The Fastest Way to Lose Wait

In the past couple of posts I’ve talked about the importance of not allowing your IVR to stand in the way when your caller zeros out to reach an agent. But you face another issue that stands between call handoff and customer satisfaction: the wait.

Here’s where your IVR comes back into play. Even though your customer has zeroed out, that doesn’t mean your IVR’s mission is completed. Far from it: there’s still good work it can do before your agent takes the call.

One of those things is monitoring that wait time, and offering the customer a way out of it.

For a hold time that’s expected to be longer than a couple of minutes, you need to set your caller’s expectations. That’s easy to do. Your IVR has the intelligence to determine the number of callers on hold, the number of agents handling calls, and the average call duration. Using that data, it can calculate an expected hold time for the customer. Once it has that information, it can then relay it to the customer, as well as what position that customer holds in the call queue.

You are fourth in the call queue and your hold time should be less than seven minutes.

Seven minutes, if you’ll let me synthesize all the surveys I’ve read and the customers I’ve met (and the customer I am for that matter), is a long wait time. In some cases, long waits are expected (for instance, when calling a government agency). In other cases—I think most cases—long waits are standing pools just waiting for impatience to breed discontent. But it’s made less so when the customer knows how long they have to wait.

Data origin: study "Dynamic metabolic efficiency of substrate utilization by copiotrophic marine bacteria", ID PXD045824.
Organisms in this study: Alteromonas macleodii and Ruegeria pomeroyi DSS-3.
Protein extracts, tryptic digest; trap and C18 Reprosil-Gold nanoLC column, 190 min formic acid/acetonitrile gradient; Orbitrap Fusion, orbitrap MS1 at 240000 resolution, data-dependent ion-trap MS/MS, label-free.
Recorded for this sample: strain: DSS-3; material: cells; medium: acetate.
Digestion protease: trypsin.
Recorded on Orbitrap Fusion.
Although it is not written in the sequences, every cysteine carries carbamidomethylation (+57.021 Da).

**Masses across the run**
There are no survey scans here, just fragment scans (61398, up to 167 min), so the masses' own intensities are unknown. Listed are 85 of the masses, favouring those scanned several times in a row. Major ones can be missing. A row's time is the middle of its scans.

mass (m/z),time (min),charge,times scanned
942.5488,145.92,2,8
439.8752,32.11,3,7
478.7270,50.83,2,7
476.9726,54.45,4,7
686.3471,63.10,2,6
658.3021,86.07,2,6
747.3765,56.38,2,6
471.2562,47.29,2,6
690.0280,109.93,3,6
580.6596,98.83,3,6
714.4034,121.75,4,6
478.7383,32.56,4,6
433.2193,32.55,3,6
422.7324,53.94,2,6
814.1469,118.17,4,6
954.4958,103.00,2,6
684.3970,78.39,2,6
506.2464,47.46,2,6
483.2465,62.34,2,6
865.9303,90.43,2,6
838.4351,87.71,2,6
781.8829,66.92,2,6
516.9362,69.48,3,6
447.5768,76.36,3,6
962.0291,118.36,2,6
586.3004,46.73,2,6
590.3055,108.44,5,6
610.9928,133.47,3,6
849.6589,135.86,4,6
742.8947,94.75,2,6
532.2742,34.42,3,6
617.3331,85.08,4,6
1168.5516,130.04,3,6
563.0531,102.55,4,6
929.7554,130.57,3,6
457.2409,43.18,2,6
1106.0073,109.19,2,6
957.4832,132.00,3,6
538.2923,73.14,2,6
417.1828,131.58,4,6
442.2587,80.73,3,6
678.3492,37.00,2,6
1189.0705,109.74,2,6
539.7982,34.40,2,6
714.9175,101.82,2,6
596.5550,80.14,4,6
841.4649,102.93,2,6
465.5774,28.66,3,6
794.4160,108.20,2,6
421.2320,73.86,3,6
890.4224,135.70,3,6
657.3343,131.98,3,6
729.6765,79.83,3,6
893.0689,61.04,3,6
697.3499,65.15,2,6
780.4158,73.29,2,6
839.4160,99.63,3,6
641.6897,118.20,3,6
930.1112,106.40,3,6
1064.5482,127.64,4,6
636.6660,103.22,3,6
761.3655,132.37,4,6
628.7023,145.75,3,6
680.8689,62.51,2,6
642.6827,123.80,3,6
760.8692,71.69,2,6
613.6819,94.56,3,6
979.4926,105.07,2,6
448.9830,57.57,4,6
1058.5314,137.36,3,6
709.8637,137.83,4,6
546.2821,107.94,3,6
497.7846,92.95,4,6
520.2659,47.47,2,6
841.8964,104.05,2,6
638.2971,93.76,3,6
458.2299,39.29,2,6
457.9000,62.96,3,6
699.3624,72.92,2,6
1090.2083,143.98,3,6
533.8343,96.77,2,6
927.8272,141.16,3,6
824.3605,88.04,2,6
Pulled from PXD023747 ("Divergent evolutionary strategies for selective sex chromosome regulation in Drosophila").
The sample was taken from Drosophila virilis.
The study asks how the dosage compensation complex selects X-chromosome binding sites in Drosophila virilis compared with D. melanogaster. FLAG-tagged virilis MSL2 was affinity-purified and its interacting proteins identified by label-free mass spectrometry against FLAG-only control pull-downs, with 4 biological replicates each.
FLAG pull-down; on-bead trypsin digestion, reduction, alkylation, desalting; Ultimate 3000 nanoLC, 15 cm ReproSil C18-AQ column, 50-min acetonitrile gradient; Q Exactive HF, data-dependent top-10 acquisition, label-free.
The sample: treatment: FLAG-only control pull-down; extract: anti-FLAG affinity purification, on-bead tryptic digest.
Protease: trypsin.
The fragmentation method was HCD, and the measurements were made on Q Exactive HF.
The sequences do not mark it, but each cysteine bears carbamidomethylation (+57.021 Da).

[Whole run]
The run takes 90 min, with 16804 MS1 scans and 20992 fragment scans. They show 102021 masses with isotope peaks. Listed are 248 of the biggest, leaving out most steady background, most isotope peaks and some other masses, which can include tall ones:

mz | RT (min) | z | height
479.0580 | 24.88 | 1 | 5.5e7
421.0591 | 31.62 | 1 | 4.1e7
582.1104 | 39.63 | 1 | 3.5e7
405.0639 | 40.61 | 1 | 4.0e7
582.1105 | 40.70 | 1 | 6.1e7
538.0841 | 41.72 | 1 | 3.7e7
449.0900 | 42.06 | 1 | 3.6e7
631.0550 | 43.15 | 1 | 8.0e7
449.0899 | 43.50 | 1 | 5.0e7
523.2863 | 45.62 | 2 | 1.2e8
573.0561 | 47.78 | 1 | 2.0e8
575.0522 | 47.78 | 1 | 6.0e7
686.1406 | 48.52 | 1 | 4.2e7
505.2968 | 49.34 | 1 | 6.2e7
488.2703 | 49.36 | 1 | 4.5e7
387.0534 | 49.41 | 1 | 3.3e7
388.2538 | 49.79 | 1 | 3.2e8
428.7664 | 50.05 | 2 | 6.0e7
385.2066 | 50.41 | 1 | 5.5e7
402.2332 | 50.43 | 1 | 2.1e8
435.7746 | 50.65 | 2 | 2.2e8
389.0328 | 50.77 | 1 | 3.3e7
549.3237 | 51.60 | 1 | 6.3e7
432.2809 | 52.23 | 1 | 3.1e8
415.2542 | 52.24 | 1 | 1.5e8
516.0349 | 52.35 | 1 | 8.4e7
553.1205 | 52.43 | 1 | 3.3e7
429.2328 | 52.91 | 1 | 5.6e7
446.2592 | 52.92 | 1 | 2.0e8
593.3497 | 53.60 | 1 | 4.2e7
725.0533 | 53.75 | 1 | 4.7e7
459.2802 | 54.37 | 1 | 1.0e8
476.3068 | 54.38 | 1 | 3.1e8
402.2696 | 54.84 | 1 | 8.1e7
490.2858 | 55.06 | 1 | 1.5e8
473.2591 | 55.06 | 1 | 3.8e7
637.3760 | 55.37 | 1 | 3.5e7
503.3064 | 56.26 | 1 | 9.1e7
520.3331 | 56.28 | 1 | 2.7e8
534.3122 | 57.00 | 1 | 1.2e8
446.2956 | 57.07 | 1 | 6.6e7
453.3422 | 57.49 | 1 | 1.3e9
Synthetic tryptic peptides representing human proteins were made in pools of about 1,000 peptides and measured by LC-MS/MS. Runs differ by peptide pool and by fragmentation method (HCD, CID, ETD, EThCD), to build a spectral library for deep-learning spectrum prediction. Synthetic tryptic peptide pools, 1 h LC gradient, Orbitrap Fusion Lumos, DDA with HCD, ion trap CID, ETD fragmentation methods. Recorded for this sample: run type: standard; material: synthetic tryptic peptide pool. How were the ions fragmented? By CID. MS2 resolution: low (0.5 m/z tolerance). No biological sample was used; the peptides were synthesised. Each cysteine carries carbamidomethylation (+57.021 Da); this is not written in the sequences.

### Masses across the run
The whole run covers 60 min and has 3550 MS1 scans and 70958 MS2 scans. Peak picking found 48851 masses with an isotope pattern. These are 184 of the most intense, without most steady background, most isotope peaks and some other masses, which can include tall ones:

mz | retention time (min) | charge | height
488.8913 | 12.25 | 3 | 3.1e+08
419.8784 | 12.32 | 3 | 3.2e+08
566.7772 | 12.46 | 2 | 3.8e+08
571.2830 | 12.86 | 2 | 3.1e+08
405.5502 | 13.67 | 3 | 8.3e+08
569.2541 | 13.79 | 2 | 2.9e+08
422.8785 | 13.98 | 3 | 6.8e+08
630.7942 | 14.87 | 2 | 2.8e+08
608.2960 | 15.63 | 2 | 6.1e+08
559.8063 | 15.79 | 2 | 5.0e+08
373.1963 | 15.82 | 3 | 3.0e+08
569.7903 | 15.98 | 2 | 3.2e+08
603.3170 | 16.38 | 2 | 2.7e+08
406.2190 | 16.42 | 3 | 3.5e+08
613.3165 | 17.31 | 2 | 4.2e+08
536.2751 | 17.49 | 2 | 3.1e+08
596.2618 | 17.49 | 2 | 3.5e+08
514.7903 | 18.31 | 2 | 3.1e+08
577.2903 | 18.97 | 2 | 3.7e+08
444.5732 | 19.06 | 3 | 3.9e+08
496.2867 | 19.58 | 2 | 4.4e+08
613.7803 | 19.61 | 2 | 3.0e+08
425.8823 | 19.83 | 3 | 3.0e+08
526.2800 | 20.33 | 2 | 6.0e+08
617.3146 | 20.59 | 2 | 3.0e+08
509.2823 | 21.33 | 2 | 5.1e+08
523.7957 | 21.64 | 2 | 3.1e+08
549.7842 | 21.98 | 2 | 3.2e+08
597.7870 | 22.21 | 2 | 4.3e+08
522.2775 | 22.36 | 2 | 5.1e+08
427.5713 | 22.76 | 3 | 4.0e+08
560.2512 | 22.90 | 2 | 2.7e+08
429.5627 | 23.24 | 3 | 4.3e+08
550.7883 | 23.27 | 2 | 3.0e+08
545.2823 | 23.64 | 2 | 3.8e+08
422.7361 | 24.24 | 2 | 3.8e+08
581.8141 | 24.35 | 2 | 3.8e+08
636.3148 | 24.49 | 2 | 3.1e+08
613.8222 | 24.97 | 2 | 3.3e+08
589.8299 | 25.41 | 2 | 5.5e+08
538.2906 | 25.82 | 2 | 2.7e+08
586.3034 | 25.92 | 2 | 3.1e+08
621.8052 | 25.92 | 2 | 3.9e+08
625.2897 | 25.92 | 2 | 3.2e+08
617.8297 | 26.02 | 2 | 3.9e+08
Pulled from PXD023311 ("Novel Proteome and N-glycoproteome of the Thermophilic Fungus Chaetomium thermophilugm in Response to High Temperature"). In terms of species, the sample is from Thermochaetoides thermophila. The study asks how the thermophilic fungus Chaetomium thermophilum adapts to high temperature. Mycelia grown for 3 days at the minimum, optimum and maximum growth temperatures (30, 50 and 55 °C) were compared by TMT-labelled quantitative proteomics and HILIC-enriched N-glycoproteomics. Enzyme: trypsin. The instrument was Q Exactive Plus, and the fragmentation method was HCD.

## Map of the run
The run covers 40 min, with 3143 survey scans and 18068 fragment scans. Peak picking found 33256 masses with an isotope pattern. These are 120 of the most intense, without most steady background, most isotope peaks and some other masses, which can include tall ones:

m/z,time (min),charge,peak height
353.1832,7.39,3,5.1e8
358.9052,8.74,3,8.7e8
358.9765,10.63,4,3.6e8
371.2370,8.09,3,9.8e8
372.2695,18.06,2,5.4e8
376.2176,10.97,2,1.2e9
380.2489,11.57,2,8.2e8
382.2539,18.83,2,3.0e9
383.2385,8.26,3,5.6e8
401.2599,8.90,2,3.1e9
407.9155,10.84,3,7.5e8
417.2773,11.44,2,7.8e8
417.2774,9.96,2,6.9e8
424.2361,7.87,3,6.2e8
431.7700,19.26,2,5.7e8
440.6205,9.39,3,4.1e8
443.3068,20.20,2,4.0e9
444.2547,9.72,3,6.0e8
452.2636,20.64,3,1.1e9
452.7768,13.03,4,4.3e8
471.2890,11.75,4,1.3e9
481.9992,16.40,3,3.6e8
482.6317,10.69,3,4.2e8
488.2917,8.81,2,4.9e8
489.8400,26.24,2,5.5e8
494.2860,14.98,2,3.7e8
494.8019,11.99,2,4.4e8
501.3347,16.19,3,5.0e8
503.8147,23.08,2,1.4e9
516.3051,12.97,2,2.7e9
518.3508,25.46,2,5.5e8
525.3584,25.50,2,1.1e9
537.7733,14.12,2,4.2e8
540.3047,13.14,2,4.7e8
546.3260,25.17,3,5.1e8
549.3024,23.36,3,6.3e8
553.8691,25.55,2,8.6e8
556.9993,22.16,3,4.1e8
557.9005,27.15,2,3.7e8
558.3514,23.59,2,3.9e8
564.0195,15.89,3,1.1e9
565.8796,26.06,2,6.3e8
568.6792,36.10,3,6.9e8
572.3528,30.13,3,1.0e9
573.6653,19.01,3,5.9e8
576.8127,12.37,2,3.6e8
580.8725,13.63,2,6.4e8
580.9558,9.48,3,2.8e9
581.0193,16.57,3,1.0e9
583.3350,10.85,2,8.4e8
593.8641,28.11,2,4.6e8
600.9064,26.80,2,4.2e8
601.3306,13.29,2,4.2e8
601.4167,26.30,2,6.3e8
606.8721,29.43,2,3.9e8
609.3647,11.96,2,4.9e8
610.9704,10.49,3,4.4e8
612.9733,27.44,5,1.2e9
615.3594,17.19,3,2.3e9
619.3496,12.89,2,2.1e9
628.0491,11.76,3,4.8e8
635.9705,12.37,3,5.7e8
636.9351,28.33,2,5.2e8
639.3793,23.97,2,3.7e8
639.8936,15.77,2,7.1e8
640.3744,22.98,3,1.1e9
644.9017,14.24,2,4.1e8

IVR-White-Paper-Cover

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It’s not just this alert that your IVR can provide during hold times. There’s a lot more work it can do. I’ve written before on ways to create targeted offers to callers as they wait, to provide targeted account information—average monthly spend, used vs available credit, and so on. But there’s only so much of that information handy. You don’t want to repeat yourself and you don’t want to decline into an endless loop of pan pipe music. So what do you do when the hold time is long (anything over three or four minutes) and you’ve run out of anything useful to say?

Why not just hang up?

That’s easy to do with the Metaphor IVR+ callback feature. Here, recognizing the caller’s patience continues to ebb as the hold music continues to flow, offer them the option of you calling them back when it’s their turn in line. It’s simple and cost effective to turn on.

You are fourth in the call queue and your hold time should be less than seven minutes. If you don’t want to wait on hold, we can call you back when it’s your turn. You will not lose your place in line.

The IVR can offer to call back at the number it recorded from the caller ID. It should also offer the caller the opportunity to enter an alternative callback number. Companies that have or are in the process of adopting an omnichannel approach can offer to reach back through alternative channels—shifting to text or online for instance to complete the call intent.

Callback isn’t for everyone. If your AHT doesn’t blow through the roof even during peak hours, if the average hold time is two or three minutes, it’s likely that the other things I’ve discussed in this post and this one can work when dealing with hold time. But once you start to creep into “too long”—which you’ll figure out both statistically and from customer complaints—getting off the phone can be the best way to provide first-quality telephone support.